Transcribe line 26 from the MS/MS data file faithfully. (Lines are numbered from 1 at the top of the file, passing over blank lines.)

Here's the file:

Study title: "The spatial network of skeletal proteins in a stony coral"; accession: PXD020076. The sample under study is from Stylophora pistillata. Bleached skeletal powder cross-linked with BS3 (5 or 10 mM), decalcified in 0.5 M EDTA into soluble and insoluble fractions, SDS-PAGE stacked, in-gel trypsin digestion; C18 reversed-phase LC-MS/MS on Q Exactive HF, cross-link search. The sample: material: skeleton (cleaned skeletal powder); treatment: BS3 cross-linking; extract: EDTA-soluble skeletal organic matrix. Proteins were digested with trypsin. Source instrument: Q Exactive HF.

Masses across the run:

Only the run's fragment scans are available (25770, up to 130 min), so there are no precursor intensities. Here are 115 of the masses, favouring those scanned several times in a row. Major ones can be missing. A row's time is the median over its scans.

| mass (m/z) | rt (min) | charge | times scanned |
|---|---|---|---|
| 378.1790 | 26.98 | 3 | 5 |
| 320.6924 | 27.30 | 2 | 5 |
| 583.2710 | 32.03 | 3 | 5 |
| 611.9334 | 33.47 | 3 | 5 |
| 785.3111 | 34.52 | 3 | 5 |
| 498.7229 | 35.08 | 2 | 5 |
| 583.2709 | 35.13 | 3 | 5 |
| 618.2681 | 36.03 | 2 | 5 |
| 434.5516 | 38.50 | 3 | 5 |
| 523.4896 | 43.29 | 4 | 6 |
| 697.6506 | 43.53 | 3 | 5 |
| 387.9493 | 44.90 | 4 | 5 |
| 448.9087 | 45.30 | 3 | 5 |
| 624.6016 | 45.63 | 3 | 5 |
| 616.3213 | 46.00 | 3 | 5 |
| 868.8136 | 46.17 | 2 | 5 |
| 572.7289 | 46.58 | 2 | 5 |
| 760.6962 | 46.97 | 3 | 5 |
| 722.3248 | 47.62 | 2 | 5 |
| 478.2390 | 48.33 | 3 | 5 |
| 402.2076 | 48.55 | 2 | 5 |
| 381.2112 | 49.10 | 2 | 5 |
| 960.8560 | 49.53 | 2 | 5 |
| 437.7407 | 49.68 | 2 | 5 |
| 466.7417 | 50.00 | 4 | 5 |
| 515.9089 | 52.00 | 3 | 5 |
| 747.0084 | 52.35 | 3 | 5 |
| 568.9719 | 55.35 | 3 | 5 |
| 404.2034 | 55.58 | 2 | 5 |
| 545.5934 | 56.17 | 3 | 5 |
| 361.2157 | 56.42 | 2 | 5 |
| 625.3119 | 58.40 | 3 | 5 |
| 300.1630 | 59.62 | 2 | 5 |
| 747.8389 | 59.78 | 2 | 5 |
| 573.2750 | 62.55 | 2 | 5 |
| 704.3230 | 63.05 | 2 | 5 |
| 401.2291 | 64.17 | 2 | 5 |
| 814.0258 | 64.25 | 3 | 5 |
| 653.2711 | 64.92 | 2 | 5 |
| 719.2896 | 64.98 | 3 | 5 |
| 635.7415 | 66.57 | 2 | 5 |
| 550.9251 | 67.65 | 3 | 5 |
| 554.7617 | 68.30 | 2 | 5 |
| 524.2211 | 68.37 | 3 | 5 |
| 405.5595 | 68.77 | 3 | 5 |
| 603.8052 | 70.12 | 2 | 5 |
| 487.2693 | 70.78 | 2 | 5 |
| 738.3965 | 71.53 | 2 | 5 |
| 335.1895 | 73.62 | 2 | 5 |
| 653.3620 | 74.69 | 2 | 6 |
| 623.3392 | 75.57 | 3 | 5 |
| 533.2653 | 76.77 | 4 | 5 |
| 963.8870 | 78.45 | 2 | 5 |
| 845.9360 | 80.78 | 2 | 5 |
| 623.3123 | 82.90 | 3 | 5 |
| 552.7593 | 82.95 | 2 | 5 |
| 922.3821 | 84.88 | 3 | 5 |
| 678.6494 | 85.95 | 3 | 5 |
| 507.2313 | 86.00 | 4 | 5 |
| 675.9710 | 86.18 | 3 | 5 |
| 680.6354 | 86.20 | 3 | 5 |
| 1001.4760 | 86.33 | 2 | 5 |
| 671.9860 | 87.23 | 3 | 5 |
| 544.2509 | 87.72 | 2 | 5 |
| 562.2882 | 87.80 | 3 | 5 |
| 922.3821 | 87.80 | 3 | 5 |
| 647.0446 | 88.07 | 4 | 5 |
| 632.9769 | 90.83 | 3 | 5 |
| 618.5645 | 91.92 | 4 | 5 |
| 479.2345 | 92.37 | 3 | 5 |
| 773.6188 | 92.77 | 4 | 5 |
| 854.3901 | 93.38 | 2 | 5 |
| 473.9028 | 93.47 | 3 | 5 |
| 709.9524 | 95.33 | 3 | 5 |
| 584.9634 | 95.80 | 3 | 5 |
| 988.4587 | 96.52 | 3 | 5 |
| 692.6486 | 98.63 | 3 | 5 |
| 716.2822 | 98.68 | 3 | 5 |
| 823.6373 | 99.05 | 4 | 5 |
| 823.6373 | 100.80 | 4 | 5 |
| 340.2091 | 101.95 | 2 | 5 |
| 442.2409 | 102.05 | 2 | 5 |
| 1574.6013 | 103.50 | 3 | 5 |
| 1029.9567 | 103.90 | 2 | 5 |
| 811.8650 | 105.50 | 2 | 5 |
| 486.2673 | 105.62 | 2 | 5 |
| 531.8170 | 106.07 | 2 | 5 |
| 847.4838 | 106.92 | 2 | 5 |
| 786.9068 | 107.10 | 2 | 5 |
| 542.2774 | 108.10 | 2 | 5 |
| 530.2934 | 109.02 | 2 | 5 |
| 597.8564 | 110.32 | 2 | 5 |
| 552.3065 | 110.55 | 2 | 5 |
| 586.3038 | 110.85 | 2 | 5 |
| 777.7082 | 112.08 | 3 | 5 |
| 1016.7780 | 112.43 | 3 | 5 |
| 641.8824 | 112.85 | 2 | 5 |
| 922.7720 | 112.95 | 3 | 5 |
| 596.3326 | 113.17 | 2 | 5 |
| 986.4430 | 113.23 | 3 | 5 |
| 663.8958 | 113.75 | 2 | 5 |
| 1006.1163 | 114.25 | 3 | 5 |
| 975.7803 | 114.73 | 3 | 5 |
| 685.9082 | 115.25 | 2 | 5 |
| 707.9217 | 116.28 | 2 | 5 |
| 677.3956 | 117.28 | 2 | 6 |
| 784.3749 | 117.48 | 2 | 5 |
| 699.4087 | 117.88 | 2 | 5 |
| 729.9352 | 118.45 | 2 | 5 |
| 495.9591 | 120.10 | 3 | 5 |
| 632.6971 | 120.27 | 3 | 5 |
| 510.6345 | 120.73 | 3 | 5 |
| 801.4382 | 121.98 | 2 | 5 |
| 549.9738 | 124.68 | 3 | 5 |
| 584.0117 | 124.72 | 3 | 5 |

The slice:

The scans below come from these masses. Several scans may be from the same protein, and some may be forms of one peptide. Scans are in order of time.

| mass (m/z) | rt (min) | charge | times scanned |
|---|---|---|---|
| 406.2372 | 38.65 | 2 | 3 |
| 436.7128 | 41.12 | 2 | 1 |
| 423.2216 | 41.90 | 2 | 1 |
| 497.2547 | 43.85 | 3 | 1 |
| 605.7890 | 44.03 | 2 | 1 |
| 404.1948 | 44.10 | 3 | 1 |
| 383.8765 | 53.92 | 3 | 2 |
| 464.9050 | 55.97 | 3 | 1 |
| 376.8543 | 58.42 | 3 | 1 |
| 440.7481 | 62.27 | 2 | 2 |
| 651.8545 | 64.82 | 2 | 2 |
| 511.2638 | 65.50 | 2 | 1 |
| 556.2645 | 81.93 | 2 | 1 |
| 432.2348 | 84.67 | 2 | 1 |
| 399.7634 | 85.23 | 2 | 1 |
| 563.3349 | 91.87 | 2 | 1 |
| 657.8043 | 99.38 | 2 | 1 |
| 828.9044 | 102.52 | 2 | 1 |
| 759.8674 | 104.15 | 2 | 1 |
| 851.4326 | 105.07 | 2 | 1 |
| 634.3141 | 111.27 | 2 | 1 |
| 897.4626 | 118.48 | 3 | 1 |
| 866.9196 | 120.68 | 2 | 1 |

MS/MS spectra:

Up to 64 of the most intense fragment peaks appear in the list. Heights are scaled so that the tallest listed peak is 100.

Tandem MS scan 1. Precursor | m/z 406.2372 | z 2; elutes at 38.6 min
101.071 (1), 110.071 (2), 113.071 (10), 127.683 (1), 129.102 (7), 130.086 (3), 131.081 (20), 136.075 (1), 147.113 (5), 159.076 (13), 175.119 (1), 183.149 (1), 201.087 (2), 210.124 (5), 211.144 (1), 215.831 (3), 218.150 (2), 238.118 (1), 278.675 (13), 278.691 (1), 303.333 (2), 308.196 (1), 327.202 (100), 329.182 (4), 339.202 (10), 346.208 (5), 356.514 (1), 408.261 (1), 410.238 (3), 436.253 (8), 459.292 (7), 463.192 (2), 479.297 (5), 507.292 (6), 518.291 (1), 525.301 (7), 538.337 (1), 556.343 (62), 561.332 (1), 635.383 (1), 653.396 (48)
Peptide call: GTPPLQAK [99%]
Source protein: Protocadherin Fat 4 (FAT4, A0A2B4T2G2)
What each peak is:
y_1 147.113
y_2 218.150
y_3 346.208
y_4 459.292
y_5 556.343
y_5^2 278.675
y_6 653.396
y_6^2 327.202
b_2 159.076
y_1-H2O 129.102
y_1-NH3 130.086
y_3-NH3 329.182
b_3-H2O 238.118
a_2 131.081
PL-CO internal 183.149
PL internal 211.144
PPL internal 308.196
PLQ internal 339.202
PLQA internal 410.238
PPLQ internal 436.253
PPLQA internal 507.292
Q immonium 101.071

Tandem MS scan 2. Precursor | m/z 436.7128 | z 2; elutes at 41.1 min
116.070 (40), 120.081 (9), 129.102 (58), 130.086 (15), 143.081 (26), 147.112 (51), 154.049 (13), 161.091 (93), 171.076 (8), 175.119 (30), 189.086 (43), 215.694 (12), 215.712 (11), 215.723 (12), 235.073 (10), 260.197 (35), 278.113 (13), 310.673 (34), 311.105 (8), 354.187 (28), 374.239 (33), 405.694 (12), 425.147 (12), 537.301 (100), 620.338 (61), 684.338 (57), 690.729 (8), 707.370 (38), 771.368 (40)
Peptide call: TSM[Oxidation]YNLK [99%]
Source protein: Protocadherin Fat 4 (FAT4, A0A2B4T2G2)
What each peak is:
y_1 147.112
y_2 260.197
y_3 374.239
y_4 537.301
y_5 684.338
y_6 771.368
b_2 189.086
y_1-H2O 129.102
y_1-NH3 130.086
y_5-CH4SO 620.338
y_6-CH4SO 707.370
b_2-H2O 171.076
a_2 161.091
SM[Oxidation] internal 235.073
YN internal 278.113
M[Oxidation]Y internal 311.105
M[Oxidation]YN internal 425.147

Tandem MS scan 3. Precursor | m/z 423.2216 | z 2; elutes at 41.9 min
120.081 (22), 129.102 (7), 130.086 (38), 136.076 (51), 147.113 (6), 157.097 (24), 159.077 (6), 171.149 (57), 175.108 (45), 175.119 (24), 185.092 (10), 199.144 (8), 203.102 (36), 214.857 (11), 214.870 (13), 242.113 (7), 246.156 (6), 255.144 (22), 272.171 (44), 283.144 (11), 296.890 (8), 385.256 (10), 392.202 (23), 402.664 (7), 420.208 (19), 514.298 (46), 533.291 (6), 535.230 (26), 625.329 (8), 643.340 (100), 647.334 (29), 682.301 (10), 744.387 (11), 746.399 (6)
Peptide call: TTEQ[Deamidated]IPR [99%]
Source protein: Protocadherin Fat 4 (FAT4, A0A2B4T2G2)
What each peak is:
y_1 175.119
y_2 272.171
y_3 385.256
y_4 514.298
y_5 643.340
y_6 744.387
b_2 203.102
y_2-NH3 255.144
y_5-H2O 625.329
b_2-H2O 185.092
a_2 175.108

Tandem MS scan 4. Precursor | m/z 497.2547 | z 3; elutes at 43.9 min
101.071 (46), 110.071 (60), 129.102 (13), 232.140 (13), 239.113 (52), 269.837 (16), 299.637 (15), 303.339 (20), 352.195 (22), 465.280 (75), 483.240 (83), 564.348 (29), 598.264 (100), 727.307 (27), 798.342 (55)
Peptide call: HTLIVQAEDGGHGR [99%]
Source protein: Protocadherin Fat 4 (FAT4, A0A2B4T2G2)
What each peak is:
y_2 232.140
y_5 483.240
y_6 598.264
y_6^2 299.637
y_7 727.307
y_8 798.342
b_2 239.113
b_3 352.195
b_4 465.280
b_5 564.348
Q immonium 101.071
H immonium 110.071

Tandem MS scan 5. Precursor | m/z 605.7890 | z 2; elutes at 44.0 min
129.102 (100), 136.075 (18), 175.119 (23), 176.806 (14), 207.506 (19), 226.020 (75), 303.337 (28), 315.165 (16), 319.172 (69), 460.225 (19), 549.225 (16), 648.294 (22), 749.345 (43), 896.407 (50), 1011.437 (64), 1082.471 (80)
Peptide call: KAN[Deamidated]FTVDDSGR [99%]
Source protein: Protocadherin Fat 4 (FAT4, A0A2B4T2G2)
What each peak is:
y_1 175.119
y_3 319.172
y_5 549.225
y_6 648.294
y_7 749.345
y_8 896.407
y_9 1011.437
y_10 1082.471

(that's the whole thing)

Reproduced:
| 402.2076 | 48.55 | 2 | 5 |